It takes a lot for a cookbook to piss me the f*ck off.
Chef Jamie Bissonnette’s The New Charcuterie Cookbook
managed to do just that.
It seems like such a harmless little thing, in its colorful, paperback, 1lb-and-4.6-oz way (yes, I weighed it out of curiosity).
The forward by Andrew Zimmern is funny and somewhat bromance-ely erotic in a way that matches the badass-sexy-teddy-bear thing Bissonnette has going on. The one-page introduction is rather comforting, with the saw-wielding guy in the photo opposite confessing he was a vegetarian as a teenager. The recipe headings are short and sweet, sharing an anecdote from a wild culinary exploration or a snippet of a dish’s history. The step-by-step photographs are stunning, with final dishes looking both executable and extremely eatable.
Yes, it’s a friendly little thing, this book. But it pisses me off.
Because if I want to make the Habanero and Maple Breakfast Sausages, or the Rabbit and Pork Liverwurst, or learn how to make my own chorizo like every good Portuguese woman should know how to do, I need a meat grinder. If I want to make pig tails or headcheese, I need to find a better butcher. If I want to make cockscombs, I need to find out what the hell they are. And if I want to make duck prosciutto or veal brains piccata, I need to clothe myself in another layer of moxy.
And the thing about this beautiful book is that it makes you think you can do all those things, and helps you realize you really want to.
The New Charcuterie Cookbook, on sale today, attacks these complex recipes for two reasons: first, we should eat these things because they utilize parts of animals we’d often otherwise throw away, and doing so sucks for everyone; second, we should cook those ears and heads and tails and hooves with these recipes because Jamie promises to make those things taste delicious. And, yes, we can trust him in making sure they do.
I interviewed the now-James Beard Award-winning chef when he first opened Toro in New York with his partner, Ken Oringer. As the two have several restaurants up in Boston, I wasn’t quite sure how long they’d stay around. But Jamie’s made himself a presence in New York and plenty have flocked to him, both for his extreme talent with savory things and for the honest passion and dedication that come through at his tables.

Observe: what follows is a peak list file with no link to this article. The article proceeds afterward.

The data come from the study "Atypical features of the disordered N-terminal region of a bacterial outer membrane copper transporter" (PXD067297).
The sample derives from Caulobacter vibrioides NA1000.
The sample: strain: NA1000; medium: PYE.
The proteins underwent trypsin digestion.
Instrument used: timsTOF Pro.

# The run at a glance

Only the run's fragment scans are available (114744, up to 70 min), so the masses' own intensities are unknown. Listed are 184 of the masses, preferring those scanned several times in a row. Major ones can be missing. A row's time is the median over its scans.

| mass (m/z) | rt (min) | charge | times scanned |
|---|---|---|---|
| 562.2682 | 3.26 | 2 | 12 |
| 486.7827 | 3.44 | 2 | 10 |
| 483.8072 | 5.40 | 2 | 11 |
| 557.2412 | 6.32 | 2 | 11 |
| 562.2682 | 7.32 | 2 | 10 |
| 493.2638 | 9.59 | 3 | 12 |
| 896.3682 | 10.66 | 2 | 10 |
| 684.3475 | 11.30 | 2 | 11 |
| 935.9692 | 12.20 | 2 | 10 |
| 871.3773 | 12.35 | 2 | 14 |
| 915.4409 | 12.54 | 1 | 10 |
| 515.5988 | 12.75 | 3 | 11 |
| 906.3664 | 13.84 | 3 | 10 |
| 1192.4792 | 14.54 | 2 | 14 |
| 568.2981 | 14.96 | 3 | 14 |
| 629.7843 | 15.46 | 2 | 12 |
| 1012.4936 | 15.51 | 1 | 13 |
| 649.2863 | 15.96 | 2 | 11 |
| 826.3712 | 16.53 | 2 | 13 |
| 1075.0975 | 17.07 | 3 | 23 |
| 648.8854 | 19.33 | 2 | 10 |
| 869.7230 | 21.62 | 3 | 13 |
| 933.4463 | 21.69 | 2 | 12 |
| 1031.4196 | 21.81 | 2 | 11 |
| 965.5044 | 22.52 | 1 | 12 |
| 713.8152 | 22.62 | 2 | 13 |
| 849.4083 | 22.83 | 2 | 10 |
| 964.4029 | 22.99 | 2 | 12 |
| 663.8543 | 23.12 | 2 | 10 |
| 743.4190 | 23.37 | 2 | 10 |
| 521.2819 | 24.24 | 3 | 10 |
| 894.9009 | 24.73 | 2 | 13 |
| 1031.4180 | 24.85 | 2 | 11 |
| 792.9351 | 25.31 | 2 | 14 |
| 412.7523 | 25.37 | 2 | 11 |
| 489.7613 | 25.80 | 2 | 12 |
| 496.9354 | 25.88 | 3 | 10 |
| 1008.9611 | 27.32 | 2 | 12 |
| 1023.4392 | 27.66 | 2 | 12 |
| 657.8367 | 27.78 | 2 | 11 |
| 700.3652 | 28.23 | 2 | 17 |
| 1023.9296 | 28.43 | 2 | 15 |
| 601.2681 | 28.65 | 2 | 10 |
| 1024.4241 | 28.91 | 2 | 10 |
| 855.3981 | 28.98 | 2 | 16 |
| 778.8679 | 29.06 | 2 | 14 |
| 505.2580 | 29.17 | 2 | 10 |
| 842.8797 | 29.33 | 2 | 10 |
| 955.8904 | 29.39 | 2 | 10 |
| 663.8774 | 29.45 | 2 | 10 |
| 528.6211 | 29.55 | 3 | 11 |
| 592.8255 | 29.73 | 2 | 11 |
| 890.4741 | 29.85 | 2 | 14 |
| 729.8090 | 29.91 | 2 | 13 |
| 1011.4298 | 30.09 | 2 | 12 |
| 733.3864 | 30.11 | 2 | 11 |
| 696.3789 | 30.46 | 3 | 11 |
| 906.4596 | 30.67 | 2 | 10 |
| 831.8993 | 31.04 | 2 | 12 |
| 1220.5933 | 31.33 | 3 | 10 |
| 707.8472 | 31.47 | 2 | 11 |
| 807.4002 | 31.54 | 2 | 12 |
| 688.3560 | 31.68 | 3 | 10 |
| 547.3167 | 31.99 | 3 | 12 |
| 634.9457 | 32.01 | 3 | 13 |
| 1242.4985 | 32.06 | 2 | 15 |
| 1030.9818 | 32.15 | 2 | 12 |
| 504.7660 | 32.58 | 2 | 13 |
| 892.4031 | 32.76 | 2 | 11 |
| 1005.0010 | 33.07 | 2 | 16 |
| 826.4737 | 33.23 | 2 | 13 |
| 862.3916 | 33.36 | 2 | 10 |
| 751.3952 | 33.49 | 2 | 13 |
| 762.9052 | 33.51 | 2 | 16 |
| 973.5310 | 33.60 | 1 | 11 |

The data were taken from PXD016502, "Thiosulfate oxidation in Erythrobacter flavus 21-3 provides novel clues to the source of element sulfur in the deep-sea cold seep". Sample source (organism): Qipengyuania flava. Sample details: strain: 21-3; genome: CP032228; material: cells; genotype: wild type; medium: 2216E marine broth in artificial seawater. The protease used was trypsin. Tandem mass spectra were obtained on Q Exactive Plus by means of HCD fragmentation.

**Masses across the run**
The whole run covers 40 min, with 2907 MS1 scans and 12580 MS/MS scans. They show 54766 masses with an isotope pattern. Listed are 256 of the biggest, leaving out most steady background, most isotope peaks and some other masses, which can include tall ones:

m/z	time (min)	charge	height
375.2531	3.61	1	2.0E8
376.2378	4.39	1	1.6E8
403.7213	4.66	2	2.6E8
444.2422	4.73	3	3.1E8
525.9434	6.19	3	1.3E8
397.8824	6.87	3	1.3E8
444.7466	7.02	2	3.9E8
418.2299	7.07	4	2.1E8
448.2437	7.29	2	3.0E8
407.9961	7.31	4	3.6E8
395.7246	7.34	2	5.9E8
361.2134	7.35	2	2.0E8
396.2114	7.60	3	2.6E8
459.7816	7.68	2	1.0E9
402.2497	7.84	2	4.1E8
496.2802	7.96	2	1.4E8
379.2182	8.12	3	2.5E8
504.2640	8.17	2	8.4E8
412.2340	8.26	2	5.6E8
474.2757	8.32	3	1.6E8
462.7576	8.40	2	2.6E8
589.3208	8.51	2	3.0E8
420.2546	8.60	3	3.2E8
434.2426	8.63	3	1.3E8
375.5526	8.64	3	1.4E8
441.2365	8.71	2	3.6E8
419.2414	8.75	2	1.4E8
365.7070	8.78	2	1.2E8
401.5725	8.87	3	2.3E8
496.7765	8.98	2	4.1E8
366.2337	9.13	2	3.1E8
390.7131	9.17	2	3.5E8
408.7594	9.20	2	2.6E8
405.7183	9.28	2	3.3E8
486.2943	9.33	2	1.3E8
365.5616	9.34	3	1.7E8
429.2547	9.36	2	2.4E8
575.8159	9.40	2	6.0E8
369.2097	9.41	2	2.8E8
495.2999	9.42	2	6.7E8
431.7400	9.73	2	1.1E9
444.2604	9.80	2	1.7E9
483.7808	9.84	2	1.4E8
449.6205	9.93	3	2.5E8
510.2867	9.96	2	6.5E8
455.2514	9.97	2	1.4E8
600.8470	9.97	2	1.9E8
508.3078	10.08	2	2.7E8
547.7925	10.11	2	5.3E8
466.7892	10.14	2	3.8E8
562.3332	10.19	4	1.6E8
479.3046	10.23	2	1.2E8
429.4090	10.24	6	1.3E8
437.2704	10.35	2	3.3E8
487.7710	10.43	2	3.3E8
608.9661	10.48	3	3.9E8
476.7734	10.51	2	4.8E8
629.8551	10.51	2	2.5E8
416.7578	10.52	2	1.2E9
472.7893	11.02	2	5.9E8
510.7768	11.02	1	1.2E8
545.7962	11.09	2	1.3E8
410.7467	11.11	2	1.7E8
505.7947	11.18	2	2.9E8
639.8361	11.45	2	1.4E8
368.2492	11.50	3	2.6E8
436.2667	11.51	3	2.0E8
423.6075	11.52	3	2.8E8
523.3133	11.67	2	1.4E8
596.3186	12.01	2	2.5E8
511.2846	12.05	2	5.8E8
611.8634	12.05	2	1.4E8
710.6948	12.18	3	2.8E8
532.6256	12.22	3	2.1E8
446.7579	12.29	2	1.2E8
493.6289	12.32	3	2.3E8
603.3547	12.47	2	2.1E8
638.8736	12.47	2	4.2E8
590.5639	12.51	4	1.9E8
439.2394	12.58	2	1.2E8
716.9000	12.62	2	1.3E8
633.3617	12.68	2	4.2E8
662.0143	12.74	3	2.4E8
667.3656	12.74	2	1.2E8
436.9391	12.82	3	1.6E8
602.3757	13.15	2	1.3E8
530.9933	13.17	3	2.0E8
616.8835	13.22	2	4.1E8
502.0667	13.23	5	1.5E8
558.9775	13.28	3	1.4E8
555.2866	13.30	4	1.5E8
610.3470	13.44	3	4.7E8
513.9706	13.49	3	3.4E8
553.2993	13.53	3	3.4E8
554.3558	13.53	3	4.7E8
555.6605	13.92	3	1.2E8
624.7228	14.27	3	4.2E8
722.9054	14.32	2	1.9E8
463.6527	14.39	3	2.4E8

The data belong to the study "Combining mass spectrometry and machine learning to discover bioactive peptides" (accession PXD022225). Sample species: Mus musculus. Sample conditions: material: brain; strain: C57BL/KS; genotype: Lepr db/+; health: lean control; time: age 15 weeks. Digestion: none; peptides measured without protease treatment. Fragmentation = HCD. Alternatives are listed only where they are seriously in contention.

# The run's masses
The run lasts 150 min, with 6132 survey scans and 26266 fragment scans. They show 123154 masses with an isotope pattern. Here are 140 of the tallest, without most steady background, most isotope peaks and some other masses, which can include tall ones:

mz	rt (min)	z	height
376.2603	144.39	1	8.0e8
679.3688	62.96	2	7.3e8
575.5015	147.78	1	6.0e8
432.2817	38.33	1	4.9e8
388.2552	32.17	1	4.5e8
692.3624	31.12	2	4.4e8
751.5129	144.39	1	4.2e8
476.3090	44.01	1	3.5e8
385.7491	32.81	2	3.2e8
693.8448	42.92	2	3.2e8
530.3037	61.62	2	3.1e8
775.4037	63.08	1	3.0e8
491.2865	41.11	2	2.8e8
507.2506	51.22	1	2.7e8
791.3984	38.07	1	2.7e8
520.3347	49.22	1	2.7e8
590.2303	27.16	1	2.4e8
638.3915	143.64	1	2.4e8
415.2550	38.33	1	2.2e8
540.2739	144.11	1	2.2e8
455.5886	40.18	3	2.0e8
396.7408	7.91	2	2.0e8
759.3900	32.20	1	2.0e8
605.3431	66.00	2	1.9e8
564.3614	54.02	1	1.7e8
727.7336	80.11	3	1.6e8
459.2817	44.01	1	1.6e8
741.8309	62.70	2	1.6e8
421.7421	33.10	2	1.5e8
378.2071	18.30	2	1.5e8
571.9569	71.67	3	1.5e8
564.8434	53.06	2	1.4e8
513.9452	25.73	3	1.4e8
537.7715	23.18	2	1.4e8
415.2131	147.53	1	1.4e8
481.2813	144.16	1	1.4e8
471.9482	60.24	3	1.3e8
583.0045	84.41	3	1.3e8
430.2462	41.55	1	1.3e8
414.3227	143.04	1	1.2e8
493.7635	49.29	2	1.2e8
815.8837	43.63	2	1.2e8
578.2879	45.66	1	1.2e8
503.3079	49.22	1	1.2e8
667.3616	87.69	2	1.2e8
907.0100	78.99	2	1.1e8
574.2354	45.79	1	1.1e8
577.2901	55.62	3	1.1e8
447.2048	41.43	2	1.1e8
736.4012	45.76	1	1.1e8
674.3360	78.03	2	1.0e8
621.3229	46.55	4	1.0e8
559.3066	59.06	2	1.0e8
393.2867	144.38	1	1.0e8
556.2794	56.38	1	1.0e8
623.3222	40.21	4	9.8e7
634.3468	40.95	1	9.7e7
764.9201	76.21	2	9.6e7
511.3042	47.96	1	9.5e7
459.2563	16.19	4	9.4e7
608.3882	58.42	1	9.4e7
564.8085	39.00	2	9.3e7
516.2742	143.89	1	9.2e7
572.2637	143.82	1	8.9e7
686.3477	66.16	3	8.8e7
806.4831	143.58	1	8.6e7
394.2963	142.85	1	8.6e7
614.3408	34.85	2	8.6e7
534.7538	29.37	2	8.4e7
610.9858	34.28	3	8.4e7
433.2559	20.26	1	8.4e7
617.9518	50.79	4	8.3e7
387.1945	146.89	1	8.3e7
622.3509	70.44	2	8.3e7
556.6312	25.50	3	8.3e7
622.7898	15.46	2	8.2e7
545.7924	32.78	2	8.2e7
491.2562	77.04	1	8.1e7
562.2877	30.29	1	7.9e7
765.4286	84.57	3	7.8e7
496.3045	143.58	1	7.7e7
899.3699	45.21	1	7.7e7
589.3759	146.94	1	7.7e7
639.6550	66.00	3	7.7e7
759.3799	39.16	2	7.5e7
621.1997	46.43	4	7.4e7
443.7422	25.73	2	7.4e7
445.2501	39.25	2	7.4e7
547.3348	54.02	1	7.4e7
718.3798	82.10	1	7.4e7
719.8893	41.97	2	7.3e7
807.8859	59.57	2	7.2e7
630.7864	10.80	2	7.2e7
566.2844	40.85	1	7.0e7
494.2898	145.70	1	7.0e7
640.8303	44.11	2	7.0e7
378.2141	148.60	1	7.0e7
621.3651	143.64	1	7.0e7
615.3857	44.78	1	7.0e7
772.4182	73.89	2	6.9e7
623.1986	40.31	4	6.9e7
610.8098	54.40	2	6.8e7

This book is no different. Absent of bullshit, it makes things we’d assume to be complicated and rather scary look possible, and insanely delicious. Without preaching for even a second, it reminds us why we should take the time to learn how to utilize more animal parts than breasts and shoulders and thighs. There’s no trace of Brooklyn hipsterism in it, as I’m sure several elitist snarks out there are looking for (I’ve got a thing against people belittling something as “Brooklyn hipster” because it involves curing, aging or making something complicated from scratch… and I’m neither a Brooklynite nor a hipster). And, despite being all about meat and teeming with pictures of the muscly, tattoo-blanketed man making it, there’s no trace of “Men, this book’s for you.” Which is a big bravo in my barbecuing, fish-fileting, meat-carving, nail-polishing book.
Grab it. If only to learn something simple, like how to render schmaltz for the Easiest Chicken Liver Mousse, which I allergy-adapted with permission today over at The Dusty Baker. Grab it if only to use as an introduction to animal parts you’ve been too nervous to order in a restaurant or too sheepish to ask a dining companion about. Or grab it if you’re ready to some serious tools, like that long thing that helps you stuff sausages.
I have a feeling I’ll be buying a meat grinder soon.
THE NEW CHARCUTERIE COOKBOOK
Exceptional Cured Meats to Make and Serve at Home
By Jamie Bissonnette
September 2014 / Page Street Publishing
$21.99 US; Paperback
Ebook also available.